When it comes to the tech industry, it can seem like every major company spends quite a bit of their time copying other major companies. Nowhere is that more apparent than iOS and Android.
Google has always “borrowed” from Apple for its mobile operating system, including its recent Android 10 update. There’s nothing inherently wrong with that — Apple itself even shamelessly copies ideas it likes. Continue reading to learn more about 5 major features introduced in Android 10 that iOS had first.
Google has apparently taken notice of that. While it still offers the traditional 3-button navigation, Android 10 introduces a new suite of navigation gestures that are very iPhone-esque. You can swipe on the bottom edge of the display to switch between apps and swipe toward the side edges to go back and forward.
The iPhone X and other devices without a Home button feature a radical new way of navigating the UI — gestures. And while it may take a bit of getting used to, the new gesture-based control system is actually incredibly simple and intuitive.
Wi-Fi Password Sharing
One of the best convenience features Apple has added to iOS is its Wi-Fi password sharing. Added in iOS 11, the feature allows users to easily share Wi-Fi login credentials with a guest or friend in close proximity. In fact, you don’t even need to look up or give the Wi-Fi password out.
While a fairly small feature, it was certainly a game-changer for many users. Android 10 now has a similar Wi-Fi password sharing feature. It’s the same general idea, but works a bit differently. Android 10’s Wi-Fi password feature requires scanning a QR code on the connected device.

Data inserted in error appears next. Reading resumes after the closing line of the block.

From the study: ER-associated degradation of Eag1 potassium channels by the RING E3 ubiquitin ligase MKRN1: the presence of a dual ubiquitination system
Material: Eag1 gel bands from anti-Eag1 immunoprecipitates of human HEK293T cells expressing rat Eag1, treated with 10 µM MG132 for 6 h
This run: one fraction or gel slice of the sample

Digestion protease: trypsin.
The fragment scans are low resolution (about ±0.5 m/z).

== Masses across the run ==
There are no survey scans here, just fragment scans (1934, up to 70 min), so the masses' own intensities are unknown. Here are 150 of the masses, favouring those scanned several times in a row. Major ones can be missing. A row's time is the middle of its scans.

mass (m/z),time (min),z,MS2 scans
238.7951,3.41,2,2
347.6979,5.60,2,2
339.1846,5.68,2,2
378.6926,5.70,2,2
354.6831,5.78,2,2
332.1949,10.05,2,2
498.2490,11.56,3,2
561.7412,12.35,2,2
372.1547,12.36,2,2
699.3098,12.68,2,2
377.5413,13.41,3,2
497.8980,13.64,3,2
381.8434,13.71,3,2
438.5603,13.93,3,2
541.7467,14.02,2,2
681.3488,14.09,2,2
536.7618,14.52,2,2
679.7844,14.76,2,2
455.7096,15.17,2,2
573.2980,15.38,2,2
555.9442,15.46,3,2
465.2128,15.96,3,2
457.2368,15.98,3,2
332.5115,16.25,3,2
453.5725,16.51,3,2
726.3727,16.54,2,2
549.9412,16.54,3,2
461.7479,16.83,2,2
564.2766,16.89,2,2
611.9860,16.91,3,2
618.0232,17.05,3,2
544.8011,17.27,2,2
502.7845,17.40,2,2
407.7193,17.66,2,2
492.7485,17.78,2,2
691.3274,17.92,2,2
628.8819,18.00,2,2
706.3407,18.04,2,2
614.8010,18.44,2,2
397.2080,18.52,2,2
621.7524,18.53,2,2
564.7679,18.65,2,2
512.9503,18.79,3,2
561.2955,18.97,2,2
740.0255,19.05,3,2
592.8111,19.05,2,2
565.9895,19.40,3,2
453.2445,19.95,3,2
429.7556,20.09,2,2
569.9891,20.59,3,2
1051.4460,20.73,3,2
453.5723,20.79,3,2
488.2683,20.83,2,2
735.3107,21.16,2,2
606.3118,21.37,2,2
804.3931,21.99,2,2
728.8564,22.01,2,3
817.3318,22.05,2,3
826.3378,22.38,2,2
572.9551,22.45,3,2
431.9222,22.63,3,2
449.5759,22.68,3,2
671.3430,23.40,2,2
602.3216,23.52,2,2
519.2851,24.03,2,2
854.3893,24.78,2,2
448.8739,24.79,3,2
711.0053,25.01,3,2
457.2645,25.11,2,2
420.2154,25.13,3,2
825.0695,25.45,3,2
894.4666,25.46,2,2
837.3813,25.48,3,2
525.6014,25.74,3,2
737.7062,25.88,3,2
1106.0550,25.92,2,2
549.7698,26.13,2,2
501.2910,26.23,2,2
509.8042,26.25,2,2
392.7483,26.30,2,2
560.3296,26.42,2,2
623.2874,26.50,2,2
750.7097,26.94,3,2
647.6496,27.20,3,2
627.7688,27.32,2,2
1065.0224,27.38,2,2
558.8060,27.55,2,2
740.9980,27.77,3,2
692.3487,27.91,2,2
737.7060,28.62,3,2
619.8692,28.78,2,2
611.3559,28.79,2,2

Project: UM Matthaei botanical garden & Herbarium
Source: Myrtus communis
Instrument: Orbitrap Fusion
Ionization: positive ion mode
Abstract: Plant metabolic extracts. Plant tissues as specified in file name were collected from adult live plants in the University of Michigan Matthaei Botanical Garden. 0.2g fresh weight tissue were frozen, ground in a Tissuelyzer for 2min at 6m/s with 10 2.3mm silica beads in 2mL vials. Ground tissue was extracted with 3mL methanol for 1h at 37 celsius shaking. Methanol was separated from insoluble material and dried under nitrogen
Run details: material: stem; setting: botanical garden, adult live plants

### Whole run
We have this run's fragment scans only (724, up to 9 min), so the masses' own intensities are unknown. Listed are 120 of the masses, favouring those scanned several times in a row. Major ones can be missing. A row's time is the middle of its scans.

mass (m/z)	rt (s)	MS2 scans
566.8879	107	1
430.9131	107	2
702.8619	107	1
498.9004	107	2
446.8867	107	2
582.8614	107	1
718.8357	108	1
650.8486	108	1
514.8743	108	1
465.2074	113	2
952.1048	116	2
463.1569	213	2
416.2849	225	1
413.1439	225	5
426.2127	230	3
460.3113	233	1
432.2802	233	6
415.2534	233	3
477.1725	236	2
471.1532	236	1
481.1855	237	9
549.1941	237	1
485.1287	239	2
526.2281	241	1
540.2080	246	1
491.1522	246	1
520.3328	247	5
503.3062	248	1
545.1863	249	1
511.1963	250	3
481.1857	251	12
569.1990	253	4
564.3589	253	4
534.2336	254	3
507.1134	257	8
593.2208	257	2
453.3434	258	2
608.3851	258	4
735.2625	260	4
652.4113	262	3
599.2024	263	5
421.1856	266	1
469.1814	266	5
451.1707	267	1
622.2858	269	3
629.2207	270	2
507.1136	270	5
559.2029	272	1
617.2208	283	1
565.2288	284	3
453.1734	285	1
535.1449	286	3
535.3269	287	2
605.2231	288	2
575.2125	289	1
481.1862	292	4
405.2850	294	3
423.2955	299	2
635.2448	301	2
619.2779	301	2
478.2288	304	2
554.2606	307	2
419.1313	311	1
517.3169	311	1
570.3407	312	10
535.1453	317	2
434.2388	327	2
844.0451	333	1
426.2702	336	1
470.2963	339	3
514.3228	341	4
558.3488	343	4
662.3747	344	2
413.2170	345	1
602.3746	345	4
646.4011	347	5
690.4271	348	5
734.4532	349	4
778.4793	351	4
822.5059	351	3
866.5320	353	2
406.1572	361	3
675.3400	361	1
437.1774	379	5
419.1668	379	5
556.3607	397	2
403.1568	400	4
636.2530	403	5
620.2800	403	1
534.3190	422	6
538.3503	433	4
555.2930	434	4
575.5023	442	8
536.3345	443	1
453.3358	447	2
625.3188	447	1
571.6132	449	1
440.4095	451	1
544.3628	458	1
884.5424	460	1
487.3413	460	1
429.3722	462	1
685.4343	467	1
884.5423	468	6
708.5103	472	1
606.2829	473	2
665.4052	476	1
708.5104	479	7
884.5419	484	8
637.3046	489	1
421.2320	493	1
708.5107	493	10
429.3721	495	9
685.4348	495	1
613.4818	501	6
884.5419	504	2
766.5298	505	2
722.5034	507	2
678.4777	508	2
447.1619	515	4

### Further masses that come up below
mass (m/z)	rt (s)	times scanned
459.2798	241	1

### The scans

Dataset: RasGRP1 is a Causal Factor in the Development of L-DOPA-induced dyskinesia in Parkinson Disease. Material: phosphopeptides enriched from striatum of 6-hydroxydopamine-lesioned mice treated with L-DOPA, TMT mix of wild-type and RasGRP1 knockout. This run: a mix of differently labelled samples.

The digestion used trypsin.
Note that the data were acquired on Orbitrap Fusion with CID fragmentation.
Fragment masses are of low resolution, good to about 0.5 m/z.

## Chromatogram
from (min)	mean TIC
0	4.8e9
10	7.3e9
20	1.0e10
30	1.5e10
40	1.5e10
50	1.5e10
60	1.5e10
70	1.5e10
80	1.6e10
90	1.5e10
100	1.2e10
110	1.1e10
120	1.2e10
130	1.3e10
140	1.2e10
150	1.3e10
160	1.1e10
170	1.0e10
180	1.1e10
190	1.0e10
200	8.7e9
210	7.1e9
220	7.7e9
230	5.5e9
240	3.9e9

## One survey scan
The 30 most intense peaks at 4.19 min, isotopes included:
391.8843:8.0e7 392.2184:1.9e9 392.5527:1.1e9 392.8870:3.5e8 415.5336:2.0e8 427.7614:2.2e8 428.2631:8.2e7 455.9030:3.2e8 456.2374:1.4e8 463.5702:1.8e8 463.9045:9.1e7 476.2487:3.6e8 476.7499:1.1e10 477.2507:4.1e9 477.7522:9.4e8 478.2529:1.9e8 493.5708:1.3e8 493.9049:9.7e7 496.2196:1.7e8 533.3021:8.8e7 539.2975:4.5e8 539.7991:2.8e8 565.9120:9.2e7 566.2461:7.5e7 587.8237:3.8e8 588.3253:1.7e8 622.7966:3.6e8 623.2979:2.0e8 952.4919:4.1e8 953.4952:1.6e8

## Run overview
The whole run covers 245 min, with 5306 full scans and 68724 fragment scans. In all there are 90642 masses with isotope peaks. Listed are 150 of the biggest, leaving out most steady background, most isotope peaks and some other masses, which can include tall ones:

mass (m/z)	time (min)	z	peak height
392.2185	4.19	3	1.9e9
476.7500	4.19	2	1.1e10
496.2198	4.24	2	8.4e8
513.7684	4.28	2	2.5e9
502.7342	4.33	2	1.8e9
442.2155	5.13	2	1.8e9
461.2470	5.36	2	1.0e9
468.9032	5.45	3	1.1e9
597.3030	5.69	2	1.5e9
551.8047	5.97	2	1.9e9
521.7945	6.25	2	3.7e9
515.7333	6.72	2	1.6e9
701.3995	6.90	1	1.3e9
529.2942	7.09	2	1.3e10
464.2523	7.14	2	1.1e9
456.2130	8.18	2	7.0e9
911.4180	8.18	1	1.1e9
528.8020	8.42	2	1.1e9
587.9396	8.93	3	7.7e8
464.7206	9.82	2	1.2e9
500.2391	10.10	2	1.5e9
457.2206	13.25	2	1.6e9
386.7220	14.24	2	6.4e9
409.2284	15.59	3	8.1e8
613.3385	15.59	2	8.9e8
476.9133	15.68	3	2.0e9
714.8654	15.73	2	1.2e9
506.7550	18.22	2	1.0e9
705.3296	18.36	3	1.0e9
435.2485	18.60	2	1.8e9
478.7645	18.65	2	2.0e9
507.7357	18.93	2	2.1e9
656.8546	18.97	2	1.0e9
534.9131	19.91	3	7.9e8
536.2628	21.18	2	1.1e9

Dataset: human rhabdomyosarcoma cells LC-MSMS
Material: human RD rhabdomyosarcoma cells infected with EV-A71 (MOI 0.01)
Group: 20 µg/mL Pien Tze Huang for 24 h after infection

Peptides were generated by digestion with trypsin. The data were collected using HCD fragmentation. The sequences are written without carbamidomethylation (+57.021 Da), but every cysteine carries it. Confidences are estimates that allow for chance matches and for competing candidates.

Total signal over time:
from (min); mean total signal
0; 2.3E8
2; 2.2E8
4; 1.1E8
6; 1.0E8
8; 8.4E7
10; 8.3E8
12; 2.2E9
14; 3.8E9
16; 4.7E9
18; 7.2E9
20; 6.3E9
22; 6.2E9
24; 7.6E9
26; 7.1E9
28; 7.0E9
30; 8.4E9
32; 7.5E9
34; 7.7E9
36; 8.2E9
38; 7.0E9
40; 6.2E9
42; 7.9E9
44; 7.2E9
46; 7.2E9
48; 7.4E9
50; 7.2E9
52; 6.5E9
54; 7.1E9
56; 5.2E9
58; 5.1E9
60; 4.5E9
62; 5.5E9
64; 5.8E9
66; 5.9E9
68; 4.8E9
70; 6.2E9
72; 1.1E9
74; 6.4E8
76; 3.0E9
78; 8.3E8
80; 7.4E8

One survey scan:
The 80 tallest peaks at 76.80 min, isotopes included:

Sound Amplifier & Audio Controls
Apple’s iOS 12 update introduced a new feature called Live Listen. It’s officially an Accessibility feature, but many users have taken to using it for spying. In Android 10, Google has basically just copied and pasted that idea with its new Sound Amplifier. The only difference is that the feature only works with 3.5mm to USB-C earphones.
As far as other audio-based features, Android 10 also added a new audio feature that lets users set the balance between the left and right audio channels. While it’s a fairly obscure setting, iPhones have long had a similar feature in the Accessibility menu.
When it comes to smartphone privacy, Apple and its iOS platform has long been the gold standard. But Android 10 is catching up with a new suite of privacy-focused tools. That’s pretty clear evidence that Google is finally taking notice that users actually care quite a bit about their privacy.
For example, there’s a new Privacy section in Android 10’s Settings app that lets users keep track and revoke app permissions — including location tracking and Wi-FI or Bluetooth access. Those are features that have long been on iOS (or were recently added in iOS 13). It’s hard to focus on privacy without coming off as an Apple copycat, but the changes will be good news for Android users.
Apple has long been a pioneer of eSIM technology. It first appeared in its iPads, but it's now available in the company’s latest iPhone devices. It allows users to easily set up cellular service without messing with a physical SIM card. Better yet, it also allows dual-SIM capabilities so you can have two numbers on a single device.
Google’s Pixel 2 also had an eSIM embedded within it, but its usage was restricted to Google’s Project Fi. The Mountain View tech giant has changed that in Android 10 with broader eSIM support. Android 10 users will now finally be able to take advantage of the eSIM in their Pixel devices to have multiple numbers without physical SIM cards.